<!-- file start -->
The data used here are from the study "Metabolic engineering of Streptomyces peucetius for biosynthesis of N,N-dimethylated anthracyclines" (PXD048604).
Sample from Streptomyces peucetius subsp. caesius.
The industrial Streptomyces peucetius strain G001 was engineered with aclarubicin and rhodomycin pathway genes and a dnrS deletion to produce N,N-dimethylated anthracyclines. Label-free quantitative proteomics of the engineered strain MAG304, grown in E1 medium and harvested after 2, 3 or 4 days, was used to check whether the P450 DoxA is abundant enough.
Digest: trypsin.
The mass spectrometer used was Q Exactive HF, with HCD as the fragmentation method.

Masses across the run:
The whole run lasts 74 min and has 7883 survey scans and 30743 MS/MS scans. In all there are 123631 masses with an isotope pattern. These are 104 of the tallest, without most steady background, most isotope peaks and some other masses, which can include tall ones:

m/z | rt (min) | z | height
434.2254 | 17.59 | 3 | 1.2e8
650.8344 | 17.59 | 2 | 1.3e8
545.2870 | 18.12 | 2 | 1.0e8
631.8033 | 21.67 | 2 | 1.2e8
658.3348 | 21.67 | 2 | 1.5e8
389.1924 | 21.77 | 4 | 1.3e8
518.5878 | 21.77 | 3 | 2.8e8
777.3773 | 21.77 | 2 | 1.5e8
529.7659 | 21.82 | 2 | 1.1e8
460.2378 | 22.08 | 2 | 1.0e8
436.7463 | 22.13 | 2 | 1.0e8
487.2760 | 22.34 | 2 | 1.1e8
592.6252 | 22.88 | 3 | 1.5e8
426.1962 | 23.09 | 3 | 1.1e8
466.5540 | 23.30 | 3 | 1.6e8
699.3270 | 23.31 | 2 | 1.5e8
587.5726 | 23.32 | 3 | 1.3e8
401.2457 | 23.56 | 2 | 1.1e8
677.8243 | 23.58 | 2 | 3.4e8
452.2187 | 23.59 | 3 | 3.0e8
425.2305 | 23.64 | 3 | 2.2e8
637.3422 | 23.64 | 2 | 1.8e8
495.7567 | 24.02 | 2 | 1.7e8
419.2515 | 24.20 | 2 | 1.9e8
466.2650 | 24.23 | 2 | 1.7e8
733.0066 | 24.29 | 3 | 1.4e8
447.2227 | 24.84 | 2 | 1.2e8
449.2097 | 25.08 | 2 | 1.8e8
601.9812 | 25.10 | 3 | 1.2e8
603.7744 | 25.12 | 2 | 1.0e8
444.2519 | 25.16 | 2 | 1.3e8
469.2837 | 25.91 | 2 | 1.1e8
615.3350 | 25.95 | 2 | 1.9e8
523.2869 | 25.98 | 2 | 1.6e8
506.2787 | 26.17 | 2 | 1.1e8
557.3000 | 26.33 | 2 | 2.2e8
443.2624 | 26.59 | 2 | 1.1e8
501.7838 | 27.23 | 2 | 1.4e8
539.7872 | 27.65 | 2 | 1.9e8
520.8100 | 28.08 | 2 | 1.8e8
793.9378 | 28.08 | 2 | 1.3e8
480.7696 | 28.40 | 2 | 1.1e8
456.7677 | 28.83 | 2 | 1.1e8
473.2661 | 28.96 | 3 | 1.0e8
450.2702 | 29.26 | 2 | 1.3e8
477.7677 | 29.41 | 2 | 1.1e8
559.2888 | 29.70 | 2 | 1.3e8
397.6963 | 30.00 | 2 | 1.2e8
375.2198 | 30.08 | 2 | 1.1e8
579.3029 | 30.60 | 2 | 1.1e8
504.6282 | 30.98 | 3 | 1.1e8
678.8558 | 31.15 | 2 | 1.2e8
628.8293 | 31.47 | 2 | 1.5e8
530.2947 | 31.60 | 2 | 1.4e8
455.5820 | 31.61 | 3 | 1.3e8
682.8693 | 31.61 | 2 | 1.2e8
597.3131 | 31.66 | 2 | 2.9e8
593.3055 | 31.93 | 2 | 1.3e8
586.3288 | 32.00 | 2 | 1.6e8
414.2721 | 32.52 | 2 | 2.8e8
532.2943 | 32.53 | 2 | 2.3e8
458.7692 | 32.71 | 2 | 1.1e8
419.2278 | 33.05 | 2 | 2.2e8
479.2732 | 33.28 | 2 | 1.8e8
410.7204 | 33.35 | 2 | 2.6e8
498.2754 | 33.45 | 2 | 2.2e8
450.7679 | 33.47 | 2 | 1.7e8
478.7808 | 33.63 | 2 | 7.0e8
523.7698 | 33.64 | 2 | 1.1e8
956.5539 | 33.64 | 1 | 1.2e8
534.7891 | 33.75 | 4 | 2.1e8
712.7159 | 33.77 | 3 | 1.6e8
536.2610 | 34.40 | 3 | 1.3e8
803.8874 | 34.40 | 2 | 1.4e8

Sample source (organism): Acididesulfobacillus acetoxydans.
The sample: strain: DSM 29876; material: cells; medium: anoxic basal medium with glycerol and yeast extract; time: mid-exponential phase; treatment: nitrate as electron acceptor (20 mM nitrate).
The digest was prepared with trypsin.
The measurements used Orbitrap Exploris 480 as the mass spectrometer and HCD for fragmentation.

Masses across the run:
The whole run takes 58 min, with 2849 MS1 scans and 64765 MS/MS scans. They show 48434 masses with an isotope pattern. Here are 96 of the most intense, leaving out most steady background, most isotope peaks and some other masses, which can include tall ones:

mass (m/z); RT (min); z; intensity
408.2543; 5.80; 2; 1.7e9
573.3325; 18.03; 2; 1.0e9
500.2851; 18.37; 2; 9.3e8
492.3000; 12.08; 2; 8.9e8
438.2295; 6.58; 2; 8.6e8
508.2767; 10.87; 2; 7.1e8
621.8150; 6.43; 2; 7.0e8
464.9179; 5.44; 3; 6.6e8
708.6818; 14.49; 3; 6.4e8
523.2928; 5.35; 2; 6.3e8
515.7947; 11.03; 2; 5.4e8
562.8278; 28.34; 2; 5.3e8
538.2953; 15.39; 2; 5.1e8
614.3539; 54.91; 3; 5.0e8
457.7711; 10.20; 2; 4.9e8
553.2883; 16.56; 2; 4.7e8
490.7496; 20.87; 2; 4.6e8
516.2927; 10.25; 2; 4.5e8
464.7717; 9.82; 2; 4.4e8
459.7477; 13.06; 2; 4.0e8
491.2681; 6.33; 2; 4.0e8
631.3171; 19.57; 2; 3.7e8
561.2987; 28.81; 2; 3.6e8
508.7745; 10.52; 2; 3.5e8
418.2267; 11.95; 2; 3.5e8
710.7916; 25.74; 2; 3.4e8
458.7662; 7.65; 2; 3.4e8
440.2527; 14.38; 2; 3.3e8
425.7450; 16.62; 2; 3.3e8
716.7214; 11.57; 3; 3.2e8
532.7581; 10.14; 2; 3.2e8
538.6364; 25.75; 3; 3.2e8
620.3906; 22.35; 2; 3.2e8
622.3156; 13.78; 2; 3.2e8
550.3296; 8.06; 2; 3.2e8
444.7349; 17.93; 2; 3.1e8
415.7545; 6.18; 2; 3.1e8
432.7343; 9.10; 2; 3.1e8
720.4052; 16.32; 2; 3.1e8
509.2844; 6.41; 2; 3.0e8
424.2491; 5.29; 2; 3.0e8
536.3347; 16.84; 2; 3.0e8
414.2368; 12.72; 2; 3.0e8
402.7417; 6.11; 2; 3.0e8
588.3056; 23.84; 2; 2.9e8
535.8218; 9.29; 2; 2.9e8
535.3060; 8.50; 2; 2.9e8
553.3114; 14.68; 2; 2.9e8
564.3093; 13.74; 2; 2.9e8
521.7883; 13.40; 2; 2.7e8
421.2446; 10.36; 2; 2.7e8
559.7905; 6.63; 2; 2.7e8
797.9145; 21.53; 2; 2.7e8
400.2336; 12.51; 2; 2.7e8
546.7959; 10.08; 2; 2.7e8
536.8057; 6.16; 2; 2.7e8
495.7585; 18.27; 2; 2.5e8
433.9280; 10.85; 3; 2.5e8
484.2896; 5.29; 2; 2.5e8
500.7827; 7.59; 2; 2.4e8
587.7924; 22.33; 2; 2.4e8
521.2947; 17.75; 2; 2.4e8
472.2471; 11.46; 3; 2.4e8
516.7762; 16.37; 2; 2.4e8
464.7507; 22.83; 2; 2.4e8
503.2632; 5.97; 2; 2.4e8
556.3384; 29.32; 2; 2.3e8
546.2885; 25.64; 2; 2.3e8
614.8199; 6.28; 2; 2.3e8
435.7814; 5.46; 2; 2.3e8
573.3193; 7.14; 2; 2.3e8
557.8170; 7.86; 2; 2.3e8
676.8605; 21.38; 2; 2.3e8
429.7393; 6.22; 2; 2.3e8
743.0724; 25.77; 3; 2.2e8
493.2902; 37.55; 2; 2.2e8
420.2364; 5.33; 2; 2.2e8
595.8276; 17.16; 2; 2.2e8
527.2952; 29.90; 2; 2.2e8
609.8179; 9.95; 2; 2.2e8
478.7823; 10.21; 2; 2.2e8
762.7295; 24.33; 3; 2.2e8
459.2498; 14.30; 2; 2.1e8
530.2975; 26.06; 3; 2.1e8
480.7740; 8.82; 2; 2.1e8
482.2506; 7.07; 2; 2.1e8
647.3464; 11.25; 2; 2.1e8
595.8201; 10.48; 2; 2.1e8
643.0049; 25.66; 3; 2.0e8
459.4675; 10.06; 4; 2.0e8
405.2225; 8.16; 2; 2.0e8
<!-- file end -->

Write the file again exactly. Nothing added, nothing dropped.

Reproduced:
The data used here are from the study "Metabolic engineering of Streptomyces peucetius for biosynthesis of N,N-dimethylated anthracyclines" (PXD048604).
Sample from Streptomyces peucetius subsp. caesius.
The industrial Streptomyces peucetius strain G001 was engineered with aclarubicin and rhodomycin pathway genes and a dnrS deletion to produce N,N-dimethylated anthracyclines. Label-free quantitative proteomics of the engineered strain MAG304, grown in E1 medium and harvested after 2, 3 or 4 days, was used to check whether the P450 DoxA is abundant enough.
Digest: trypsin.
The mass spectrometer used was Q Exactive HF, with HCD as the fragmentation method.

Masses across the run:
The whole run lasts 74 min and has 7883 survey scans and 30743 MS/MS scans. In all there are 123631 masses with an isotope pattern. These are 104 of the tallest, without most steady background, most isotope peaks and some other masses, which can include tall ones:

m/z | rt (min) | z | height
434.2254 | 17.59 | 3 | 1.2e8
650.8344 | 17.59 | 2 | 1.3e8
545.2870 | 18.12 | 2 | 1.0e8
631.8033 | 21.67 | 2 | 1.2e8
658.3348 | 21.67 | 2 | 1.5e8
389.1924 | 21.77 | 4 | 1.3e8
518.5878 | 21.77 | 3 | 2.8e8
777.3773 | 21.77 | 2 | 1.5e8
529.7659 | 21.82 | 2 | 1.1e8
460.2378 | 22.08 | 2 | 1.0e8
436.7463 | 22.13 | 2 | 1.0e8
487.2760 | 22.34 | 2 | 1.1e8
592.6252 | 22.88 | 3 | 1.5e8
426.1962 | 23.09 | 3 | 1.1e8
466.5540 | 23.30 | 3 | 1.6e8
699.3270 | 23.31 | 2 | 1.5e8
587.5726 | 23.32 | 3 | 1.3e8
401.2457 | 23.56 | 2 | 1.1e8
677.8243 | 23.58 | 2 | 3.4e8
452.2187 | 23.59 | 3 | 3.0e8
425.2305 | 23.64 | 3 | 2.2e8
637.3422 | 23.64 | 2 | 1.8e8
495.7567 | 24.02 | 2 | 1.7e8
419.2515 | 24.20 | 2 | 1.9e8
466.2650 | 24.23 | 2 | 1.7e8
733.0066 | 24.29 | 3 | 1.4e8
447.2227 | 24.84 | 2 | 1.2e8
449.2097 | 25.08 | 2 | 1.8e8
601.9812 | 25.10 | 3 | 1.2e8
603.7744 | 25.12 | 2 | 1.0e8
444.2519 | 25.16 | 2 | 1.3e8
469.2837 | 25.91 | 2 | 1.1e8
615.3350 | 25.95 | 2 | 1.9e8
523.2869 | 25.98 | 2 | 1.6e8
506.2787 | 26.17 | 2 | 1.1e8
557.3000 | 26.33 | 2 | 2.2e8
443.2624 | 26.59 | 2 | 1.1e8
501.7838 | 27.23 | 2 | 1.4e8
539.7872 | 27.65 | 2 | 1.9e8
520.8100 | 28.08 | 2 | 1.8e8
793.9378 | 28.08 | 2 | 1.3e8
480.7696 | 28.40 | 2 | 1.1e8
456.7677 | 28.83 | 2 | 1.1e8
473.2661 | 28.96 | 3 | 1.0e8
450.2702 | 29.26 | 2 | 1.3e8
477.7677 | 29.41 | 2 | 1.1e8
559.2888 | 29.70 | 2 | 1.3e8
397.6963 | 30.00 | 2 | 1.2e8
375.2198 | 30.08 | 2 | 1.1e8
579.3029 | 30.60 | 2 | 1.1e8
504.6282 | 30.98 | 3 | 1.1e8
678.8558 | 31.15 | 2 | 1.2e8
628.8293 | 31.47 | 2 | 1.5e8
530.2947 | 31.60 | 2 | 1.4e8
455.5820 | 31.61 | 3 | 1.3e8
682.8693 | 31.61 | 2 | 1.2e8
597.3131 | 31.66 | 2 | 2.9e8
593.3055 | 31.93 | 2 | 1.3e8
586.3288 | 32.00 | 2 | 1.6e8
414.2721 | 32.52 | 2 | 2.8e8
532.2943 | 32.53 | 2 | 2.3e8
458.7692 | 32.71 | 2 | 1.1e8
419.2278 | 33.05 | 2 | 2.2e8
479.2732 | 33.28 | 2 | 1.8e8
410.7204 | 33.35 | 2 | 2.6e8
498.2754 | 33.45 | 2 | 2.2e8
450.7679 | 33.47 | 2 | 1.7e8
478.7808 | 33.63 | 2 | 7.0e8
523.7698 | 33.64 | 2 | 1.1e8
956.5539 | 33.64 | 1 | 1.2e8
534.7891 | 33.75 | 4 | 2.1e8
712.7159 | 33.77 | 3 | 1.6e8
536.2610 | 34.40 | 3 | 1.3e8
803.8874 | 34.40 | 2 | 1.4e8

Sample source (organism): Acididesulfobacillus acetoxydans.
The sample: strain: DSM 29876; material: cells; medium: anoxic basal medium with glycerol and yeast extract; time: mid-exponential phase; treatment: nitrate as electron acceptor (20 mM nitrate).
The digest was prepared with trypsin.
The measurements used Orbitrap Exploris 480 as the mass spectrometer and HCD for fragmentation.

Masses across the run:
The whole run takes 58 min, with 2849 MS1 scans and 64765 MS/MS scans. They show 48434 masses with an isotope pattern. Here are 96 of the most intense, leaving out most steady background, most isotope peaks and some other masses, which can include tall ones:

mass (m/z); RT (min); z; intensity
408.2543; 5.80; 2; 1.7e9
573.3325; 18.03; 2; 1.0e9
500.2851; 18.37; 2; 9.3e8
492.3000; 12.08; 2; 8.9e8
438.2295; 6.58; 2; 8.6e8
508.2767; 10.87; 2; 7.1e8
621.8150; 6.43; 2; 7.0e8
464.9179; 5.44; 3; 6.6e8
708.6818; 14.49; 3; 6.4e8
523.2928; 5.35; 2; 6.3e8
515.7947; 11.03; 2; 5.4e8
562.8278; 28.34; 2; 5.3e8
538.2953; 15.39; 2; 5.1e8
614.3539; 54.91; 3; 5.0e8
457.7711; 10.20; 2; 4.9e8
553.2883; 16.56; 2; 4.7e8
490.7496; 20.87; 2; 4.6e8
516.2927; 10.25; 2; 4.5e8
464.7717; 9.82; 2; 4.4e8
459.7477; 13.06; 2; 4.0e8
491.2681; 6.33; 2; 4.0e8
631.3171; 19.57; 2; 3.7e8
561.2987; 28.81; 2; 3.6e8
508.7745; 10.52; 2; 3.5e8
418.2267; 11.95; 2; 3.5e8
710.7916; 25.74; 2; 3.4e8
458.7662; 7.65; 2; 3.4e8
440.2527; 14.38; 2; 3.3e8
425.7450; 16.62; 2; 3.3e8
716.7214; 11.57; 3; 3.2e8
532.7581; 10.14; 2; 3.2e8
538.6364; 25.75; 3; 3.2e8
620.3906; 22.35; 2; 3.2e8
622.3156; 13.78; 2; 3.2e8
550.3296; 8.06; 2; 3.2e8
444.7349; 17.93; 2; 3.1e8
415.7545; 6.18; 2; 3.1e8
432.7343; 9.10; 2; 3.1e8
720.4052; 16.32; 2; 3.1e8
509.2844; 6.41; 2; 3.0e8
424.2491; 5.29; 2; 3.0e8
536.3347; 16.84; 2; 3.0e8
414.2368; 12.72; 2; 3.0e8
402.7417; 6.11; 2; 3.0e8
588.3056; 23.84; 2; 2.9e8
535.8218; 9.29; 2; 2.9e8
535.3060; 8.50; 2; 2.9e8
553.3114; 14.68; 2; 2.9e8
564.3093; 13.74; 2; 2.9e8
521.7883; 13.40; 2; 2.7e8
421.2446; 10.36; 2; 2.7e8
559.7905; 6.63; 2; 2.7e8
797.9145; 21.53; 2; 2.7e8
400.2336; 12.51; 2; 2.7e8
546.7959; 10.08; 2; 2.7e8
536.8057; 6.16; 2; 2.7e8
495.7585; 18.27; 2; 2.5e8
433.9280; 10.85; 3; 2.5e8
484.2896; 5.29; 2; 2.5e8
500.7827; 7.59; 2; 2.4e8
587.7924; 22.33; 2; 2.4e8
521.2947; 17.75; 2; 2.4e8
472.2471; 11.46; 3; 2.4e8
516.7762; 16.37; 2; 2.4e8
464.7507; 22.83; 2; 2.4e8
503.2632; 5.97; 2; 2.4e8
556.3384; 29.32; 2; 2.3e8
546.2885; 25.64; 2; 2.3e8
614.8199; 6.28; 2; 2.3e8
435.7814; 5.46; 2; 2.3e8
573.3193; 7.14; 2; 2.3e8
557.8170; 7.86; 2; 2.3e8
676.8605; 21.38; 2; 2.3e8
429.7393; 6.22; 2; 2.3e8
743.0724; 25.77; 3; 2.2e8
493.2902; 37.55; 2; 2.2e8
420.2364; 5.33; 2; 2.2e8
595.8276; 17.16; 2; 2.2e8
527.2952; 29.90; 2; 2.2e8
609.8179; 9.95; 2; 2.2e8
478.7823; 10.21; 2; 2.2e8
762.7295; 24.33; 3; 2.2e8
459.2498; 14.30; 2; 2.1e8
530.2975; 26.06; 3; 2.1e8
480.7740; 8.82; 2; 2.1e8
482.2506; 7.07; 2; 2.1e8
647.3464; 11.25; 2; 2.1e8
595.8201; 10.48; 2; 2.1e8
643.0049; 25.66; 3; 2.0e8
459.4675; 10.06; 4; 2.0e8
405.2225; 8.16; 2; 2.0e8